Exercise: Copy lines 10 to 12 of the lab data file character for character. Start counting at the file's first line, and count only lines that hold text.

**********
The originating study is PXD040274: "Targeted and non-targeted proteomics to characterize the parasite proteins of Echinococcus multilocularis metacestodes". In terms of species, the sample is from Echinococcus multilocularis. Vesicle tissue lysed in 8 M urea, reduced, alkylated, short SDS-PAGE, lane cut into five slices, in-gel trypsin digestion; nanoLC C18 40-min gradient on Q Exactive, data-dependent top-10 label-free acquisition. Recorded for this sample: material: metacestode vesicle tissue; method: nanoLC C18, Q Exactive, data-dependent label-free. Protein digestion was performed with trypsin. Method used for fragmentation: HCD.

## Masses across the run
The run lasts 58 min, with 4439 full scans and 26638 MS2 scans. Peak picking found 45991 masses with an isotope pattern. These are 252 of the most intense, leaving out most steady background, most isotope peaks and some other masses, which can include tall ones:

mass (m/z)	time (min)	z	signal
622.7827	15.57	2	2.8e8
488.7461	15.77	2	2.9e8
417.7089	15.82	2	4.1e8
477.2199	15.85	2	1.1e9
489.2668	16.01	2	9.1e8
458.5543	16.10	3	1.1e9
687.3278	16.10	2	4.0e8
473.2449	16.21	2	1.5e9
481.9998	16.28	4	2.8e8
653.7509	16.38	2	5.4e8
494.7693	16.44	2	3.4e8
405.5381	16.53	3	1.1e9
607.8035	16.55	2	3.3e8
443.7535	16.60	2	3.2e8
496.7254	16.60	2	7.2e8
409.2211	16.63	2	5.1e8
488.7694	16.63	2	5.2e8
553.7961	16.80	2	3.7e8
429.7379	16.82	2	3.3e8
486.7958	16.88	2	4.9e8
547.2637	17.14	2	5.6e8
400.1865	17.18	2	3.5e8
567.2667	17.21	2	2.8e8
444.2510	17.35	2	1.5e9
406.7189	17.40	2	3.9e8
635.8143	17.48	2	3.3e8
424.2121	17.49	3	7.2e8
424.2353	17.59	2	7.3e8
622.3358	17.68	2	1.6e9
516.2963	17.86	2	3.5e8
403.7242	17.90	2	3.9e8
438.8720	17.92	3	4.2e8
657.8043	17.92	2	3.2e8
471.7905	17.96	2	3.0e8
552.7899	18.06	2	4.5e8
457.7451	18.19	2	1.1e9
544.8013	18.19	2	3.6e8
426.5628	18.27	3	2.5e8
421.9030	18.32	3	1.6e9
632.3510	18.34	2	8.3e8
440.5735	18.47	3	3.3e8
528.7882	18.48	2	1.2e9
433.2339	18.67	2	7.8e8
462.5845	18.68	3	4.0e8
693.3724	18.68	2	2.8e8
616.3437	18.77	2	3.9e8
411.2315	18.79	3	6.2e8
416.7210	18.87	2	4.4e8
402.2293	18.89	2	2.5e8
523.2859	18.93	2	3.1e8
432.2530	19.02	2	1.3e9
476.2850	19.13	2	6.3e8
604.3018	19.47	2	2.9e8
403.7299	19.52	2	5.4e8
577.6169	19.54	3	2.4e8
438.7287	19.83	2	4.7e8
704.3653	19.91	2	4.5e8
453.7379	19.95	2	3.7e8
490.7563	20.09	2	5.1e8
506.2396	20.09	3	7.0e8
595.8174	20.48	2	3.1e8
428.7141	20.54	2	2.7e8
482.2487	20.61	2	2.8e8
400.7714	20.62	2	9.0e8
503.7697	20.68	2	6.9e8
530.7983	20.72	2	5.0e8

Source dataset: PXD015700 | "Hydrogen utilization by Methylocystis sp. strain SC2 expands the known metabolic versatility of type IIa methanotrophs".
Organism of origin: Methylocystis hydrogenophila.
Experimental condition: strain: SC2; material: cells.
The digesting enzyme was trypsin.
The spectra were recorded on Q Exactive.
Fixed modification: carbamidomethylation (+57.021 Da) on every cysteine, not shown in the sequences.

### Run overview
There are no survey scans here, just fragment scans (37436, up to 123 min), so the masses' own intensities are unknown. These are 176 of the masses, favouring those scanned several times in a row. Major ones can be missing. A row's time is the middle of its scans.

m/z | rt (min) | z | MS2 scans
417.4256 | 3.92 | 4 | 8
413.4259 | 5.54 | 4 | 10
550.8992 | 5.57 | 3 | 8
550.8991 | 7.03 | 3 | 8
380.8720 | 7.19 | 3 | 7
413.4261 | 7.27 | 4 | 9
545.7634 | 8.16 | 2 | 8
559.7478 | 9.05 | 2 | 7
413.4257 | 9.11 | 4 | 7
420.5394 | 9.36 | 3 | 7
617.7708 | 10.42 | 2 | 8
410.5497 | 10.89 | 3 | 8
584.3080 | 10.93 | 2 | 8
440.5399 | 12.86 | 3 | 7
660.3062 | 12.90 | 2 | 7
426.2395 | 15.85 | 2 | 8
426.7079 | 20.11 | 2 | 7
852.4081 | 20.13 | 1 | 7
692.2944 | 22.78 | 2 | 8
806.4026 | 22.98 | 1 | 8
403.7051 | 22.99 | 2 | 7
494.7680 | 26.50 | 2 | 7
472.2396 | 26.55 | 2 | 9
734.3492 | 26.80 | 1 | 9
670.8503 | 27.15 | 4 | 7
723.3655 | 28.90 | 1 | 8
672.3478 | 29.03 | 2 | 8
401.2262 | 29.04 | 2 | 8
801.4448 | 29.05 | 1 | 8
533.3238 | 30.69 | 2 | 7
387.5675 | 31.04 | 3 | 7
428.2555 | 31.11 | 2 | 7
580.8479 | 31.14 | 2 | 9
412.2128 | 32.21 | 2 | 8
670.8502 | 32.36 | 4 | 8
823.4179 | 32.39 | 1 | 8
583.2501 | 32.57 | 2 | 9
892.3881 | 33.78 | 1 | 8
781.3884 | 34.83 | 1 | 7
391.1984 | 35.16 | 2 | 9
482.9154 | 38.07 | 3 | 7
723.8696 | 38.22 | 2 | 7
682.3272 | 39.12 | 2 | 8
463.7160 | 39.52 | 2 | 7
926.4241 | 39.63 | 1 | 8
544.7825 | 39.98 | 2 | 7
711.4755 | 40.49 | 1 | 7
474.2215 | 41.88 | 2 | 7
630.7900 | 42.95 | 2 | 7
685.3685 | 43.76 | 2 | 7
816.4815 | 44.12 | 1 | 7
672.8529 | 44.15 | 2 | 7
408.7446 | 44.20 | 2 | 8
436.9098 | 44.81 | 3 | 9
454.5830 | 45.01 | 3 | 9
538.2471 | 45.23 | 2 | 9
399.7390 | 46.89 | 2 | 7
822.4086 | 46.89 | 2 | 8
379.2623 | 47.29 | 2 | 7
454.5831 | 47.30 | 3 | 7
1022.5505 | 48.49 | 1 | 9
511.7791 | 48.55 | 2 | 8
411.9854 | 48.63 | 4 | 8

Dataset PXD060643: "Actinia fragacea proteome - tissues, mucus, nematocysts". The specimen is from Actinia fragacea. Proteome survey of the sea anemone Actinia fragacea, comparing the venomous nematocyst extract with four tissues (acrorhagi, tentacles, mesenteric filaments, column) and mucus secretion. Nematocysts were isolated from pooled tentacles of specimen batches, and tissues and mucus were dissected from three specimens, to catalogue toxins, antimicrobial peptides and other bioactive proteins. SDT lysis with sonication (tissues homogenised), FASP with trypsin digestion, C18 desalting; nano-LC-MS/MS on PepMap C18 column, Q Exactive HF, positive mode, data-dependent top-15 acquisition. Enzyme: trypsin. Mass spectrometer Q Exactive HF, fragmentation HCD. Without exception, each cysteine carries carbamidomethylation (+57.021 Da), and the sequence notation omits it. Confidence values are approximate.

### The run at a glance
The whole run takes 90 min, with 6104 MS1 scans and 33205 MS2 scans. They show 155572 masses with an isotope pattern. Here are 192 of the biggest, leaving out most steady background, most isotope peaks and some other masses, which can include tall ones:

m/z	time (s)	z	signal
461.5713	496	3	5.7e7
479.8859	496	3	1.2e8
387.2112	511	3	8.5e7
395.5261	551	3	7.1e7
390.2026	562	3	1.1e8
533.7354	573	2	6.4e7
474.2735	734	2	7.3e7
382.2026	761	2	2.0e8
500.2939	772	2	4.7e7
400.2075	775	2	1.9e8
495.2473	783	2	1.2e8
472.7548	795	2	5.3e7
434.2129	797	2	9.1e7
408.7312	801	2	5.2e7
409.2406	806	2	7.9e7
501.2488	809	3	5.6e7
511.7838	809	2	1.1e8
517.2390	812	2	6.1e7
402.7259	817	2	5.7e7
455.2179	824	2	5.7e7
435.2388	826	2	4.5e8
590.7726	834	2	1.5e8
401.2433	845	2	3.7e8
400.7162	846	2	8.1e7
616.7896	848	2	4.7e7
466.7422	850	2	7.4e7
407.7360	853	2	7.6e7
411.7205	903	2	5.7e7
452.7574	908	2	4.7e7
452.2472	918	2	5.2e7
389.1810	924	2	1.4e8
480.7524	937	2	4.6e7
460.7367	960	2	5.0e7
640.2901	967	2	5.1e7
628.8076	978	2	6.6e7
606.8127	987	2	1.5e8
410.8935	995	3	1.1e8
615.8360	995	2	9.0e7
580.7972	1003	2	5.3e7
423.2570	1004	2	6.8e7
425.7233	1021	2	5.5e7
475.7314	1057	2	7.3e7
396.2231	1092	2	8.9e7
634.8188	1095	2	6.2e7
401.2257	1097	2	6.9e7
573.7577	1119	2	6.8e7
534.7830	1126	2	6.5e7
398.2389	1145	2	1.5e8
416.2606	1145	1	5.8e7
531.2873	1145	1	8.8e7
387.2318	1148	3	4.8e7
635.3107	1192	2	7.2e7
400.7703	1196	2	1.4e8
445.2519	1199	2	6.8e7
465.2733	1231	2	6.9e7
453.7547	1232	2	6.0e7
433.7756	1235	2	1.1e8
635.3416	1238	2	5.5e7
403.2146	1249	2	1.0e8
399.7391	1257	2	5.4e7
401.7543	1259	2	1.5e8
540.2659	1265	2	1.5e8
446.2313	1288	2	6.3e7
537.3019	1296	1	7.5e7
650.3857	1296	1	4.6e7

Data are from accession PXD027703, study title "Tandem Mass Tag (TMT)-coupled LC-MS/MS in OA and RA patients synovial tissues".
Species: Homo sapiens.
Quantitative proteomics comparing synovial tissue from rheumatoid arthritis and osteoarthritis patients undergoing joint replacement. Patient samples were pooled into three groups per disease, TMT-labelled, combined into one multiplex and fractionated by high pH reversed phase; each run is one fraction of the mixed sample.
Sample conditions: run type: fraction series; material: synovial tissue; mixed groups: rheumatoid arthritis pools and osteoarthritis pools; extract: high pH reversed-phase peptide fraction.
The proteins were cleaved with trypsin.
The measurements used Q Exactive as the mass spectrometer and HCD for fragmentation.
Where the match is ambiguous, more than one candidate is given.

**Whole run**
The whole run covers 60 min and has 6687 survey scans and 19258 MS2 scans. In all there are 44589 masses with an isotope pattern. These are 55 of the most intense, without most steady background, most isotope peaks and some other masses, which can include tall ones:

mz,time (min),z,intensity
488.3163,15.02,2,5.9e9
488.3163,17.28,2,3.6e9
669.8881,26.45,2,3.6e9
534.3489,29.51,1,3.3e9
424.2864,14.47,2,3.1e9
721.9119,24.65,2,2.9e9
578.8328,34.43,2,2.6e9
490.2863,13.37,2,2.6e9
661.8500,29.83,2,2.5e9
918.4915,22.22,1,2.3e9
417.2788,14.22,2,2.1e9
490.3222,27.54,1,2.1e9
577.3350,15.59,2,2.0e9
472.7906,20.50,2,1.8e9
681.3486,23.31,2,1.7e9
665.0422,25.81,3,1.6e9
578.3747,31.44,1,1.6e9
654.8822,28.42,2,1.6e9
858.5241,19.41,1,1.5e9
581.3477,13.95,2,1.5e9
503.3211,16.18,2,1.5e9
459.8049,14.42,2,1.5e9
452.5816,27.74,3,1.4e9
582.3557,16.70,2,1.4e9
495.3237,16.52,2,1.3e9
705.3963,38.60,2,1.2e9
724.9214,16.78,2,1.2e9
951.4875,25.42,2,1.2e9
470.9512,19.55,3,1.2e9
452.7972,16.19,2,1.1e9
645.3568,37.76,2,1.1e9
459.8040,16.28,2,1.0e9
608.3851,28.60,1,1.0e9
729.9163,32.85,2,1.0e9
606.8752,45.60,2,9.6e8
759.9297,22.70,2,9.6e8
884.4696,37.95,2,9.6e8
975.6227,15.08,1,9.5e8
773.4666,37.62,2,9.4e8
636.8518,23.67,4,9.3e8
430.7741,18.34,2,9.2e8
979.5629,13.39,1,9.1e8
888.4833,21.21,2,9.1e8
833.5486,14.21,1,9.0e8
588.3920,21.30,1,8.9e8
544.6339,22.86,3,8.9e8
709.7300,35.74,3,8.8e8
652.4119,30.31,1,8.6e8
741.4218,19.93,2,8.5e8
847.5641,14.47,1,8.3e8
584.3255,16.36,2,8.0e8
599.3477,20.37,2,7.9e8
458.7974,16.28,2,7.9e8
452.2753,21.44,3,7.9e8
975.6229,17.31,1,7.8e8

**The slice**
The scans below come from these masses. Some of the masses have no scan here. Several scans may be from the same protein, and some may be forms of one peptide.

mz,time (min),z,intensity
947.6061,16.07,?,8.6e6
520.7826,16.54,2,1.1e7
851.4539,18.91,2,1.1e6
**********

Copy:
458.5543	16.10	3	1.1e9
687.3278	16.10	2	4.0e8
473.2449	16.21	2	1.5e9